Originally published: 14.03.15
What could we do if we wanted to hide the reality of men’s violence against women?
Firstly, we might have a ‘gender neutral’ definition of domestic violence. Maybe like the UK government which uses the following definition:
“any incident or pattern of incidents of controlling, coercive, threatening behaviour, violence or abuse between those aged 16 or over who are, or have been, intimate partners or family members regardless of gender or sexuality. The abuse can encompass, but is not limited to: psychological, physical, sexual, financial [and] emotional.”
Not only treating ‘sex’ and ‘gender’ as the same thing, this definition erases sex differences. It includes the phrase ‘regardless of gender’ when in reality men – as a biological sex-class – are overwhelmingly the perpetrators, and women – as a biological sex-class – are overwhelming the victims of ‘domestic violence’ (more on the differences between male and female victims of intimate partner violence here). It is also broad, including violence and abuse committed between any family members. Whilst this can be useful, for example allowing service provision to be made available for those experiencing violence and abuse from any family member, sometimes it is important to focus on ‘intimate-partner violence’, including that committed by former intimate partners.
Secondly, we might present official data in a way that hides the extent of differences between women killed by men and men killed by women
The Office of National Statistics (ONS) definition of partner/ex-partner homicide includes killings by a “spouse, cohabiting partner, boyfriend/girlfriend, ex-spouse/ex-cohabiting partner/ex-boyfriend/girlfriend and adulterous relationship” but also “lover’s spouse and emotional rival”. Data from the ONS found that in 2013/14, consistent with previous years, women were far more likely than men to be killed by partners or ex-partners than men. 84 women, around 53% of female homicide victims (over 16) had been killed by their current or a former partner, compared to 23 men (7% of male victims over 16). So, we could say that government data tells us that one-in-five of those killed though ‘partner violence’ is male. Except this creates a false picture of what is really happening.
Combining data for the three years from 2011/12 to 2013/14, the ONS tell us that of 57 men killed in partner/ex-partner homicides, 21 of them, over a third, were killed by a man. Of these 21 men killed by men in the context of partner/ex-partner homicides, 14 of them were killed by a lover’s spouse/love rival. Of 249 women killed in partner/ex-partner homicides over the same 3 years, 247 were killed by a man, one by a woman (in one case the primary suspect is listed as unknown). None of the female victims of partner/ex-partner homicide were killed by the spouse of their lover or an emotional rival. Similarly, no male victims of partner/ex-partner homicide were killed by a female spouse of their lover or a female emotional rival. Not only are men killed in the context of an intimate relationship less likely to be killed by their actual partner or ex-partner, they are much more likely than women to be killed by someone of the same sex.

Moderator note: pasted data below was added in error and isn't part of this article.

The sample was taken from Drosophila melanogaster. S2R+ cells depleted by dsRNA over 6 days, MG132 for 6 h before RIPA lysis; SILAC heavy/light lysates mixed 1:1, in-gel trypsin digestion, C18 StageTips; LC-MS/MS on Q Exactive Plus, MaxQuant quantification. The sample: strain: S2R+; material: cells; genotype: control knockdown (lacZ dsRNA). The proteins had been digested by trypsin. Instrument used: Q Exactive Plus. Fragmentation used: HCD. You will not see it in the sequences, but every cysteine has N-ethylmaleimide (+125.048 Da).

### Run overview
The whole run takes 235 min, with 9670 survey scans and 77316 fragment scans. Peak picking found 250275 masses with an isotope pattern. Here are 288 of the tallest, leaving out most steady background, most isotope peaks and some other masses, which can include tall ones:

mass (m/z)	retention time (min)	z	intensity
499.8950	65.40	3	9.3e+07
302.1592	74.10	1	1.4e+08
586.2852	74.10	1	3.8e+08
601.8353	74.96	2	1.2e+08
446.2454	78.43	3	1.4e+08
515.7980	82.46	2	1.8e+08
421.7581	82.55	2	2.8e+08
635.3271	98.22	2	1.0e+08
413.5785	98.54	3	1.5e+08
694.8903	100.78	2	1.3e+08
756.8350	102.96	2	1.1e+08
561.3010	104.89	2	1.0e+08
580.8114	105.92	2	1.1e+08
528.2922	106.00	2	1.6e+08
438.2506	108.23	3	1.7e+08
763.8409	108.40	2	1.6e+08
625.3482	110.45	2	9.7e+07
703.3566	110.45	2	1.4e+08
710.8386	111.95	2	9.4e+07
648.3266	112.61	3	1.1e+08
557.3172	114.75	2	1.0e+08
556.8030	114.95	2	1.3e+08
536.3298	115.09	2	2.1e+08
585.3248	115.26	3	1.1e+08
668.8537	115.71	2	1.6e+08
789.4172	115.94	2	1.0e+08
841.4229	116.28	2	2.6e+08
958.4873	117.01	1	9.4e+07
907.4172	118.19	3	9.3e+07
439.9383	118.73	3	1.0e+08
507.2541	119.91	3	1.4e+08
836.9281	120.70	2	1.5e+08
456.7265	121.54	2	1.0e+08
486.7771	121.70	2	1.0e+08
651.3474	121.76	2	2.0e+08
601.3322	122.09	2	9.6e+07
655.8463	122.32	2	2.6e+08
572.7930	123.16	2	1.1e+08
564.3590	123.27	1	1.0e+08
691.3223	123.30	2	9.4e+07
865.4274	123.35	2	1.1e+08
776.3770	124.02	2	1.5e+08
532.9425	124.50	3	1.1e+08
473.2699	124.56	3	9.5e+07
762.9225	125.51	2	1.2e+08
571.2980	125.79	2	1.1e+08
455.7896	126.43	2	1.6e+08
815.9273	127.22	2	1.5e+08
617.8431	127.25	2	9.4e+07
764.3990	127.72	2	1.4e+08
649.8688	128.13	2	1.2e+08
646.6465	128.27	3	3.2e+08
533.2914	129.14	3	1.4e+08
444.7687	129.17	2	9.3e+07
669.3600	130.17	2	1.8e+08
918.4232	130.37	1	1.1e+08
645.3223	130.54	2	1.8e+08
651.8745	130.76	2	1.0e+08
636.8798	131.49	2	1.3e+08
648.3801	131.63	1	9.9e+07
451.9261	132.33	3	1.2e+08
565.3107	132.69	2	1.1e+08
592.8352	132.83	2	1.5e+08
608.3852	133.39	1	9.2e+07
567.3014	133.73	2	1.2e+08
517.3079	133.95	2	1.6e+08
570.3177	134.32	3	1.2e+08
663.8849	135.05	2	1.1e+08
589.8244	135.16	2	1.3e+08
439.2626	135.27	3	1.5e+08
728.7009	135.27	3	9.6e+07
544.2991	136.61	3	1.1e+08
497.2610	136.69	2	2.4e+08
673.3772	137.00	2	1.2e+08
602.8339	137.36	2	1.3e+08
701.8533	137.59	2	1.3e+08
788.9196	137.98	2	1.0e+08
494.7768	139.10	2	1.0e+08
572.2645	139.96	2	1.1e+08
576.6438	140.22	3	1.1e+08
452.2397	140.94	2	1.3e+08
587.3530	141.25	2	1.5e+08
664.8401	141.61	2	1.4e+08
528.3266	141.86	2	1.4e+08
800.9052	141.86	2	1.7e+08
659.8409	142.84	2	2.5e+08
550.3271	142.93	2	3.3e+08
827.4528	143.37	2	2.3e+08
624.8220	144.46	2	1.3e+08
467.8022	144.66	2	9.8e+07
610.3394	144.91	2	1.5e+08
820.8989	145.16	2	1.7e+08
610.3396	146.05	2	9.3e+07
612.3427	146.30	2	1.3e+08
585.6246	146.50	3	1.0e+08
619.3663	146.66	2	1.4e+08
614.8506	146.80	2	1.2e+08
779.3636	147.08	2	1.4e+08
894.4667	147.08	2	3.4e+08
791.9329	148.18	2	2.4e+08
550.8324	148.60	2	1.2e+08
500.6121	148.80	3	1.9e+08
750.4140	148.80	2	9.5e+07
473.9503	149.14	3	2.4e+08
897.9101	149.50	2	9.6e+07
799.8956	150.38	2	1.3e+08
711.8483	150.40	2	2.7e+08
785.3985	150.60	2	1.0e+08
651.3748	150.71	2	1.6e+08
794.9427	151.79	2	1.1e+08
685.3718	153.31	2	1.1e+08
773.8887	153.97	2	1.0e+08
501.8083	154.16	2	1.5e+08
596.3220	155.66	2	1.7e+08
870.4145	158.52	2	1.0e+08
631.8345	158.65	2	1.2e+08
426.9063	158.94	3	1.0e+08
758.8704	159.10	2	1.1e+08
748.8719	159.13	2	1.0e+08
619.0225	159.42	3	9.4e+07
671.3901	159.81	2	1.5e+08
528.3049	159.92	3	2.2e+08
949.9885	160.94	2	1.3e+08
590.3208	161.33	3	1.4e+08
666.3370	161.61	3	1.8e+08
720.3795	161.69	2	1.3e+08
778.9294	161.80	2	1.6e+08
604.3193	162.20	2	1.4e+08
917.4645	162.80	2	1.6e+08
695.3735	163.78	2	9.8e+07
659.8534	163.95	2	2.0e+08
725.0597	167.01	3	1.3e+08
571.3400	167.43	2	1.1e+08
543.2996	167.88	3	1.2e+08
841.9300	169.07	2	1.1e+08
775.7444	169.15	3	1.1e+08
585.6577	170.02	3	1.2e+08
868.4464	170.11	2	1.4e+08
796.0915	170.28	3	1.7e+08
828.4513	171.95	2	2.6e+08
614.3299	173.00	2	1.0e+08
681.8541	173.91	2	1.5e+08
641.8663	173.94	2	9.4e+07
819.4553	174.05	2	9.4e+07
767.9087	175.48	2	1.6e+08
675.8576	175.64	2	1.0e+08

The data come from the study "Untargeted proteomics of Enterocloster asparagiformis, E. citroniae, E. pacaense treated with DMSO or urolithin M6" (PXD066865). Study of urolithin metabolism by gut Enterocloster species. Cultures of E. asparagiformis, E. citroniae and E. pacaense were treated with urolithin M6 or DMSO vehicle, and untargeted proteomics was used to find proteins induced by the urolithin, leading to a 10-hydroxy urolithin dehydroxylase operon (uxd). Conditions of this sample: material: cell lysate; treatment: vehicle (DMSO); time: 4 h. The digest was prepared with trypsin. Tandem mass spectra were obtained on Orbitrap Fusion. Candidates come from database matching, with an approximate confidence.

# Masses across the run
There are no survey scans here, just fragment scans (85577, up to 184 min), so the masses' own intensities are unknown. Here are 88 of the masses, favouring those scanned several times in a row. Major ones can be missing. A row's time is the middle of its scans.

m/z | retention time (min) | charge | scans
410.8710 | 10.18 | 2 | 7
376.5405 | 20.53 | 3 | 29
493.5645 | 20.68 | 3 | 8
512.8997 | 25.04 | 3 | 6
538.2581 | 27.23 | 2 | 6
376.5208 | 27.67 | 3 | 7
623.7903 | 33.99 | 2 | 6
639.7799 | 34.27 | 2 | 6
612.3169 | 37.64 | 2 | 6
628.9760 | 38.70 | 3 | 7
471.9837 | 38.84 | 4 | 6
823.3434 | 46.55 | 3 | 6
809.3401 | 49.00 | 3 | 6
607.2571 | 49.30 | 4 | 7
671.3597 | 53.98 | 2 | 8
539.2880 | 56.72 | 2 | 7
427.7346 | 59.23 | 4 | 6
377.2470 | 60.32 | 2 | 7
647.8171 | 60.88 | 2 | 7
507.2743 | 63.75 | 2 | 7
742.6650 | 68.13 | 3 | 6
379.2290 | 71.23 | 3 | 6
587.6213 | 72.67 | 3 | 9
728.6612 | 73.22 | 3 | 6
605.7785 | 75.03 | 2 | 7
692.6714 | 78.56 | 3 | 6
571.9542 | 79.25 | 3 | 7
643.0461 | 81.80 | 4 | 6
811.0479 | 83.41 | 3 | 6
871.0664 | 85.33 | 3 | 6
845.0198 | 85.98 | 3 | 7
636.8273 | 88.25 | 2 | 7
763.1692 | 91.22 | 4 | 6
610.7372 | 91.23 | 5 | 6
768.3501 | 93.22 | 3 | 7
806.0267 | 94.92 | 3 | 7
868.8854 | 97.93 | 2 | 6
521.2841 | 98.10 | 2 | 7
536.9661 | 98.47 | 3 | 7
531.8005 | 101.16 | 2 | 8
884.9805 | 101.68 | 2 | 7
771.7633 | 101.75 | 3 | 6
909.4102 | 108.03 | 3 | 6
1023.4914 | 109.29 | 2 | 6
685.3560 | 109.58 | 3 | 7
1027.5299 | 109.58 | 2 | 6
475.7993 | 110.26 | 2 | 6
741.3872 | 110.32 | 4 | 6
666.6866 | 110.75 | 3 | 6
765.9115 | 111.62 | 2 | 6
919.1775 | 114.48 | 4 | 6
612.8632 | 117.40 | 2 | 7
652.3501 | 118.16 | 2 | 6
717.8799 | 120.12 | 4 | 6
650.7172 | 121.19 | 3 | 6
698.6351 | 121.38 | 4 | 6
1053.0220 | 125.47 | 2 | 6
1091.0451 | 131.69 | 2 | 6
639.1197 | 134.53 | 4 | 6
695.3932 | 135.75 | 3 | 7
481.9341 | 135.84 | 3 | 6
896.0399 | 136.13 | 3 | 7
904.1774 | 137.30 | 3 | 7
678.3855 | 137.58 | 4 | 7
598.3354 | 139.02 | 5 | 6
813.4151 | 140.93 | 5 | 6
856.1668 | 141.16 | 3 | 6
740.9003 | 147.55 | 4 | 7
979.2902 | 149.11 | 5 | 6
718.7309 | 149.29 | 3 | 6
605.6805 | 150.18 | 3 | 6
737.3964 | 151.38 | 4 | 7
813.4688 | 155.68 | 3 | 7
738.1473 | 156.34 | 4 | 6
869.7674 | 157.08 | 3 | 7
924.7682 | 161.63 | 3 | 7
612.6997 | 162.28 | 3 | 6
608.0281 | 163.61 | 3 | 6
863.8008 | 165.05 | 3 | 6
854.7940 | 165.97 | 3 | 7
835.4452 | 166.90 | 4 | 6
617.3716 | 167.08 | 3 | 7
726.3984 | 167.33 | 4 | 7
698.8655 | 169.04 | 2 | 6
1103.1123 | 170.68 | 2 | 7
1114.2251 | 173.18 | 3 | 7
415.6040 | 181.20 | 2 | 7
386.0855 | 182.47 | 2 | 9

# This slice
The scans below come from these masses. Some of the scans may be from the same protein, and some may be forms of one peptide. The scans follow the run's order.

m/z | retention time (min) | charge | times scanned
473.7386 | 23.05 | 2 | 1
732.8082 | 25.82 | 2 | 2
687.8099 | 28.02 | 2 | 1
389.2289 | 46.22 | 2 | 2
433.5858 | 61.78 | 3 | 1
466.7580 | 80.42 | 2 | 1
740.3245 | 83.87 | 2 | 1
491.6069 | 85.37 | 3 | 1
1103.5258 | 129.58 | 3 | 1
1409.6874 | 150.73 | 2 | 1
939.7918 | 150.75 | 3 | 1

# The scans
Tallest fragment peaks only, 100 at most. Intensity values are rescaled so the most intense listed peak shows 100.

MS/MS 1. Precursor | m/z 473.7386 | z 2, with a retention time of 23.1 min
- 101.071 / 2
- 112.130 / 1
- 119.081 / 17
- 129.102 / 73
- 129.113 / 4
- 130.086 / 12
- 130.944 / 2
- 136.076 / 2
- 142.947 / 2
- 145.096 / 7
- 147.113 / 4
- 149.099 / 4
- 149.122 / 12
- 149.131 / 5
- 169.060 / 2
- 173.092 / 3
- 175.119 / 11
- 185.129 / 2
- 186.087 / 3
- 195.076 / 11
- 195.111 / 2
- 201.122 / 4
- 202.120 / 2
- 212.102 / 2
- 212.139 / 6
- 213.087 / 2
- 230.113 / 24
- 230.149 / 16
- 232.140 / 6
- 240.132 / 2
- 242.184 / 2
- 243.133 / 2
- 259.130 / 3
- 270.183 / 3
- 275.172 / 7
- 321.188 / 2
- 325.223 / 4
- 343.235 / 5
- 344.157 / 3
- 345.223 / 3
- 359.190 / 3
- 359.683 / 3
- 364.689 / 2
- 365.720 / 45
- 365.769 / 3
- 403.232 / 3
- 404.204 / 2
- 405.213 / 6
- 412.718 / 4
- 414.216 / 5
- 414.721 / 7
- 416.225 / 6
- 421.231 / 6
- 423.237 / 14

Another important difference between women and men killed in the context of intimate partner violence is the history of the relationship. When men kill women partners or ex-partners, this usually follows months or years of them abusing her, when women kill male partners or ex-partners, it is usually after months or years of having been abused by the man they have killed. (Browne et al., 1998; Websdale, 1999; Dugan et al., 2003.)
So, there are four important differences when we compare women and men killed in the context of a current or previous intimate partnership (figures from the ONS 2011/12 to 2013/14 data):
- Far fewer men than women are killed in the context of intimate partner violence (57 men in 3 years compared to 249 women)
- Men are much more likely to be killed by the spouse of a partner or a love rival (14 out of 57 men, compared to none of the 249 women killed)
- Men are much more likely than women to have been killed by someone of the same sex (21 of 57 male homicide victims were killed by a man, compared to one out or 249 women)
- Men are more likely to have been killed by someone they were abusing, women are more likely to have been killed by someone they were being abused by.
Finally, we could look at ‘domestic violence’ or violence between current and former partners rather than male violence against women and girls
The government has a ‘strategy to end violence against women and girls’, whilst this pitifully fails to name ‘male violence’ it does at least acknowledge that the issue is broader than domestic violence and it does indicate that women and girls are disproportionately victimised.
If we look at men who kill women (who are not current or ex- intimate partners), it is clear that they have more in common with men who kill female current or former partners, than the much smaller number of women who kill male former partners. When men kill women, regardless of their relationship or lack of it, they are doing so in the context of a society in which men’s violence against women is entrenched and systemic. Sexual violence runs through the murders of women by men who are not partners or ex-partners. Gender, the social constructs of masculinity and femininity are also integral.
What could we do if we wanted to hide the reality of men’s violence against women? We could ensure that our social and political agenda setters of mainly men – whose self-interest and privilege allowed them to consciously or unconsciously ignore, deny or dismiss the reality of men’s violence against women – not only hid the reality of men’s violence against women but also created the illusion that they’re dealing with the problem.